Let $( X_i)_{i=1}^n$ be a random vector of (possibly dependent) real random variables.

Let $A_i$ be any measurable set such that $P(X_i \in A_i \,|\, X_{i-1} = x_{i-1},\ldots,X_1 = x_1) = \beta_i$. What I want to work out is the probability $$P(X_n \in A_n,\ldots, X_1\in A_1).$$ The answer (I think) is just $P(X_n \in A_n,\ldots, X_1\in A_1) = \prod_{i=1}^n\beta_i$, since $$P(X_n \in A_n,\ldots, X_1\in A_1) = P(X_n \in A_n|X_{n-1}\in A_{n-1},\ldots,X_1\in A_1)\ldots P(X_1\in A_1),$$ but I am unsure how to make this formal? Is the following proof valid, where $p(x_n,\ldots,x_1)$ is the pdf of $X_n,\ldots,X_1$: \begin{align} P(X_n \in A_n,\ldots, X_1\in A_1) &= \int_{A_1}\ldots\int_{A_n} p(x_n,\ldots,x_1) \mathrm{d}x_n\ldots \mathrm{d}x_1 \\ &=\int_{A_1}p(x_1)\ldots\int_{A_{n-1}}p(x_{n-1}\,|\,x_{n-2}\ldots,x_1)\int_{A_n} p(x_n\,|\,x_{n-1}\ldots,x_1)\, \mathrm{d}x_n\,\mathrm{d}x_{n-1}\ldots \mathrm{d}x_1 \\ &=\beta_n\int_{A_1}p(x_1)\ldots\int_{A_{n-1}}p(x_{n-1}\,|\,x_{n-2}\ldots,x_1)\,\mathrm{d}x_{n-1}\ldots \mathrm{d}x_1 \\ &= \prod_{i=1}^n\beta_i. \end{align}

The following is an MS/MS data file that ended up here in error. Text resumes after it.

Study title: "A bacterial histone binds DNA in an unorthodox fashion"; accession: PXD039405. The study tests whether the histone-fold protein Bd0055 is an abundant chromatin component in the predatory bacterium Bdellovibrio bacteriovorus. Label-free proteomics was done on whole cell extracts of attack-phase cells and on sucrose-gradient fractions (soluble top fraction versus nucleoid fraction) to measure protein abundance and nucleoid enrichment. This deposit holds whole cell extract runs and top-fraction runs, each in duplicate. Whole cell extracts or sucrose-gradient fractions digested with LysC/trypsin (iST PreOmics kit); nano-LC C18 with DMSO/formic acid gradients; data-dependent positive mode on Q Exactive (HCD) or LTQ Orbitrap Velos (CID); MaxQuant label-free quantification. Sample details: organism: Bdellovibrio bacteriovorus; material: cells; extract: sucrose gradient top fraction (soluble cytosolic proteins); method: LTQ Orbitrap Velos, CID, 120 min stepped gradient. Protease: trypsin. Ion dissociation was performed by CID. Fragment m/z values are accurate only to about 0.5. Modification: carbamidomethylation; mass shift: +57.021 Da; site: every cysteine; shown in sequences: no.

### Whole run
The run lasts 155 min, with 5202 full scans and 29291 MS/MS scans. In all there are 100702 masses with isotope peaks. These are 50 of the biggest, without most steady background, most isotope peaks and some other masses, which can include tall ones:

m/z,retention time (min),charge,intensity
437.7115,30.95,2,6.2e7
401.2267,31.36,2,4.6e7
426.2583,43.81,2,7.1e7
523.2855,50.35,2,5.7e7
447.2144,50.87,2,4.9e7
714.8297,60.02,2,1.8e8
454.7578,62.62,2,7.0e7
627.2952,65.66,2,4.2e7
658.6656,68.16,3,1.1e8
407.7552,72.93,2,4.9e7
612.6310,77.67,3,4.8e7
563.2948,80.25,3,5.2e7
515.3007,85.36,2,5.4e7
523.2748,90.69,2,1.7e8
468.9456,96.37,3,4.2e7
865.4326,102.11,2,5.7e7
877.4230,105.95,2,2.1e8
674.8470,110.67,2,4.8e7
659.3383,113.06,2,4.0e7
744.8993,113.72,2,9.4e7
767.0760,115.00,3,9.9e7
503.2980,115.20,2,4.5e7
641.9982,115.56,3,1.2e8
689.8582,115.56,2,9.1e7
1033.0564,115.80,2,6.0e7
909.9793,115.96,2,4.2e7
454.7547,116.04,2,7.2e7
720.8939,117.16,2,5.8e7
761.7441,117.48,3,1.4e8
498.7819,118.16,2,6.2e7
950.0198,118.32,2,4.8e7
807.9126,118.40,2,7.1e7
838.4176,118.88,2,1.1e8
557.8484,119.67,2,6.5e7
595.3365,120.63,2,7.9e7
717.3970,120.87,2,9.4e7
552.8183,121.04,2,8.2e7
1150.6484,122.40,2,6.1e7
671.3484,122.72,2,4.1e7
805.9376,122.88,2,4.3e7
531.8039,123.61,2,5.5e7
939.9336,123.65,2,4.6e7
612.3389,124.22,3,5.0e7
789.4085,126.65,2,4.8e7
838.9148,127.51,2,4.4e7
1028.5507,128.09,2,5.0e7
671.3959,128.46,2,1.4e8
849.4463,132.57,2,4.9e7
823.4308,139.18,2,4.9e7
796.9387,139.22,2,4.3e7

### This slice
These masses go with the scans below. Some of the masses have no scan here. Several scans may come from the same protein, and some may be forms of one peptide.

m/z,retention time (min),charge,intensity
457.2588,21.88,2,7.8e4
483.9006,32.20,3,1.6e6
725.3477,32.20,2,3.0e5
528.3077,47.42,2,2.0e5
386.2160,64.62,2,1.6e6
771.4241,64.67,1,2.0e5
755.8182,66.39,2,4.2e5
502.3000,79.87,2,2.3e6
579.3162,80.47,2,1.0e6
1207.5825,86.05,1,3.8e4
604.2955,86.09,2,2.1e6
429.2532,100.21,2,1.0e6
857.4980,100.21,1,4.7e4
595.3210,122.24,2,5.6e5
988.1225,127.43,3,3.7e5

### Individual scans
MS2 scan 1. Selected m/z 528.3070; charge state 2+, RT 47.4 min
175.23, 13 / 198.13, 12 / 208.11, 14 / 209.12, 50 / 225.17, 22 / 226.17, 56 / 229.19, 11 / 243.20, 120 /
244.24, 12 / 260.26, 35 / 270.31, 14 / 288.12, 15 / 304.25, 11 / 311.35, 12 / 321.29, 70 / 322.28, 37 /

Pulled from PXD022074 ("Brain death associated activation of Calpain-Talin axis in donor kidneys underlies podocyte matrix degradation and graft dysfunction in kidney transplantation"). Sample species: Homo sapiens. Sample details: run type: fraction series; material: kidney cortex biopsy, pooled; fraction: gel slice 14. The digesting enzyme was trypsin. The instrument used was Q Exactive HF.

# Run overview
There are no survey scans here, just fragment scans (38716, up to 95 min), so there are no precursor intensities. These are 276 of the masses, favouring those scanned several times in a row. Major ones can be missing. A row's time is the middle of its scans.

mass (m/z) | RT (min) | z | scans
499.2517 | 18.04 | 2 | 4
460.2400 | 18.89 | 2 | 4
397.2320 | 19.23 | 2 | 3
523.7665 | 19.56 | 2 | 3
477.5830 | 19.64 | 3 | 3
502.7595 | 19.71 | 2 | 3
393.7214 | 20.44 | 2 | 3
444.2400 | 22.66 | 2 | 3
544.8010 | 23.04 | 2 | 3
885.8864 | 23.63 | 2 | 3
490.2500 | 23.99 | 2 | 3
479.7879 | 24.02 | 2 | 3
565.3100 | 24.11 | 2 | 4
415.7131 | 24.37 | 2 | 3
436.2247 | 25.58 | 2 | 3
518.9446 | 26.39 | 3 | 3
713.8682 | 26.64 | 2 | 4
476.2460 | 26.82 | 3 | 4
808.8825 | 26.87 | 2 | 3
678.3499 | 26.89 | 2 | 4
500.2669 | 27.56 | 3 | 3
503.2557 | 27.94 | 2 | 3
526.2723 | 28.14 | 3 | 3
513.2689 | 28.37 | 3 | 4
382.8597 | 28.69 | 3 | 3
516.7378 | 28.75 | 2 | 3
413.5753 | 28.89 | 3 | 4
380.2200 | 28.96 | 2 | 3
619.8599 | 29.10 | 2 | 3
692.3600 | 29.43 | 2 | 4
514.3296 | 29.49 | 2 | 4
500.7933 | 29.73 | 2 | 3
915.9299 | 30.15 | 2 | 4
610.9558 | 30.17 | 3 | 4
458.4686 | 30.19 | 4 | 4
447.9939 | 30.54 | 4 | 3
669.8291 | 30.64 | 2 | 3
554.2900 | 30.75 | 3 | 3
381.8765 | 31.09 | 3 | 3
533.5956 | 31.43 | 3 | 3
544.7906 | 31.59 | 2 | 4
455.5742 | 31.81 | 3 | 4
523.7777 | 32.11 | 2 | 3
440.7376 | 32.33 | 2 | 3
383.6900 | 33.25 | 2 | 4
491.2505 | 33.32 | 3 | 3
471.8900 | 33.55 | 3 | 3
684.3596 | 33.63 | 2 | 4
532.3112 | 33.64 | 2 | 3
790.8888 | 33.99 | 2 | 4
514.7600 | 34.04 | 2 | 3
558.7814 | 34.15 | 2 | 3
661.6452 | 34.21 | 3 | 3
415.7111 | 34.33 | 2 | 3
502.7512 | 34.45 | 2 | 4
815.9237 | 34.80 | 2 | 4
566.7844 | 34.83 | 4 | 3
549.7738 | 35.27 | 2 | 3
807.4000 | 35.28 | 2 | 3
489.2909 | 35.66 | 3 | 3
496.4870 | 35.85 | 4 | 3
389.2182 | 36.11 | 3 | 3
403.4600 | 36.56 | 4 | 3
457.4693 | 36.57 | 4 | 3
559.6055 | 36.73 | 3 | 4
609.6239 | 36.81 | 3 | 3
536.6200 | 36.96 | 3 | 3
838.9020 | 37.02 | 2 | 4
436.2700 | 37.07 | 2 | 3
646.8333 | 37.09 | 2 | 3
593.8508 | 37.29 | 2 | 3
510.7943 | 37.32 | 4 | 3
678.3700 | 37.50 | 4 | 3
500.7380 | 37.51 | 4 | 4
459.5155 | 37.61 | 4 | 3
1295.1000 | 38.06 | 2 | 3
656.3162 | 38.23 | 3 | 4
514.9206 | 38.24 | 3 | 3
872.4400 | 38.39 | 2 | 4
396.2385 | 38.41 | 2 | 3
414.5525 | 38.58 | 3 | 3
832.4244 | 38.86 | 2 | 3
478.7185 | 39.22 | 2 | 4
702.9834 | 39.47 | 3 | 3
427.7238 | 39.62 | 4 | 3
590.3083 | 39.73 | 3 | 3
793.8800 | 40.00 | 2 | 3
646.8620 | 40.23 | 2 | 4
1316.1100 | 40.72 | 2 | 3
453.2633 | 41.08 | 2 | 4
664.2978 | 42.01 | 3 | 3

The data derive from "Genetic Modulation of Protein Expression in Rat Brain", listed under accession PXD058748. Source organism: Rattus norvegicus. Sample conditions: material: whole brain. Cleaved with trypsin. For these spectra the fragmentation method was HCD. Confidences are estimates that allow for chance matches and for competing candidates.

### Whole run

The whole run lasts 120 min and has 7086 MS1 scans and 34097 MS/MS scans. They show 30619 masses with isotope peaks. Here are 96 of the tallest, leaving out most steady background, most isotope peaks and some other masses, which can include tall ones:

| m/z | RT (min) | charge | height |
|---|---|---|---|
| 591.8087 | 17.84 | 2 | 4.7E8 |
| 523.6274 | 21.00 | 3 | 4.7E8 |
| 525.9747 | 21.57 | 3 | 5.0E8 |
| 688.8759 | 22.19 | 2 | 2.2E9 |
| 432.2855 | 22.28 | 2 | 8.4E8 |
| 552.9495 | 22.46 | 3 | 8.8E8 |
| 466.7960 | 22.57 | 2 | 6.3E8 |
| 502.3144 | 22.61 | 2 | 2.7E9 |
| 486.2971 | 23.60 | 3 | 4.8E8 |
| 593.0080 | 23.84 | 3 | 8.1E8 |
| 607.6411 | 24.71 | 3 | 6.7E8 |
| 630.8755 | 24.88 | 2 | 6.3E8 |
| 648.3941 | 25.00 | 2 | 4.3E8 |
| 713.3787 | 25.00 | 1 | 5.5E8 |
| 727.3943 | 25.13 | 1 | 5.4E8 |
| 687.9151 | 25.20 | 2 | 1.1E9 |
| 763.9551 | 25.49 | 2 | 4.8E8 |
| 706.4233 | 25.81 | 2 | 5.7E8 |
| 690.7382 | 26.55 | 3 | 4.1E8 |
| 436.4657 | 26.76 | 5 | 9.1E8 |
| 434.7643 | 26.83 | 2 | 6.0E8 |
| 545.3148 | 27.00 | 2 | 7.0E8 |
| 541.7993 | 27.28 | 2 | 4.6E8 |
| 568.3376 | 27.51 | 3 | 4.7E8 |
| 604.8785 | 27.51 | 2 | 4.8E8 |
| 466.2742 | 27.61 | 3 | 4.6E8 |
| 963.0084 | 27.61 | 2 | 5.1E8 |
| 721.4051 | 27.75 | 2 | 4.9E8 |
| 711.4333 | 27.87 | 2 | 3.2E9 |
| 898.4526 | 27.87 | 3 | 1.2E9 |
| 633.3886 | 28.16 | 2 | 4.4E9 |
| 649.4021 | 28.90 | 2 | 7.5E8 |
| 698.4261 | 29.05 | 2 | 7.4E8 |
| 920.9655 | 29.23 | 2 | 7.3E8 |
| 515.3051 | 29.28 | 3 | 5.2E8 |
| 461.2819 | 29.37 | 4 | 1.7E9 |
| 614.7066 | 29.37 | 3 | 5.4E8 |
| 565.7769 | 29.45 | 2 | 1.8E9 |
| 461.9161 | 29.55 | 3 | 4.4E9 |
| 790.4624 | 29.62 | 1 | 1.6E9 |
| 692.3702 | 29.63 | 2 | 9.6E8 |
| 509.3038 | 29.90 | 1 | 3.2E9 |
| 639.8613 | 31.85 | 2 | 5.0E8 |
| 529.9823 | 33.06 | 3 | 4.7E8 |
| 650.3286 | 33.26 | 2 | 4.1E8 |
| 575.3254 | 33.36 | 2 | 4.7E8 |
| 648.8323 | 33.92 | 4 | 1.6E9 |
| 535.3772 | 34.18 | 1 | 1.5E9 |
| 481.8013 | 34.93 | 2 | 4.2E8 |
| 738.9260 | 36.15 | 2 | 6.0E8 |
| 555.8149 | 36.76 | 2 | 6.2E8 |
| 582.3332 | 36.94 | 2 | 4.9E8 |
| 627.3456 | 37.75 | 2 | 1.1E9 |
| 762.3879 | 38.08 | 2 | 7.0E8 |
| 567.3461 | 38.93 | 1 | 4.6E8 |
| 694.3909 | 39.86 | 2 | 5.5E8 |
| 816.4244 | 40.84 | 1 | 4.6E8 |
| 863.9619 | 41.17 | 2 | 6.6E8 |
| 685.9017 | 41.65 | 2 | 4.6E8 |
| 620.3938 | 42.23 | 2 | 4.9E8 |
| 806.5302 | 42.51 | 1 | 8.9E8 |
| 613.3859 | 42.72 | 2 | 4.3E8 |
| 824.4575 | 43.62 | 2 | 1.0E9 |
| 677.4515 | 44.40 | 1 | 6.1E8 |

Maybe this is still not well formulated, since the $A_i$ are really any measurable set with constant probability for any $x_1,\ldots,x_{i-1}$. Is the correct mathematical formulation that the $A_i$ are random sets? I am quite new to probability theory so am unsure...

  • $\begingroup$ Intuitively, no. In fact, if you know all about $Y_1 = X_1,$ so you know $Y_2 = X_2 \mid X_1.$ $\endgroup$ – Will M. Nov 28 '18 at 0:53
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    $\begingroup$ What does $Y_2 = X_2 | X_1$ mean? There is no such thing defined in probability theory. Do you mean $Y_2 = E[X_2|X_1]$? $\endgroup$ – Michael Nov 28 '18 at 1:09
  • $\begingroup$ Thanks Michael for the comment. Yes, I now realise that this didn't make sense. I have tried to rewrite the question so it is closer to what I really wanted to know. $\endgroup$ – Timothy Hedgeworth Nov 28 '18 at 14:46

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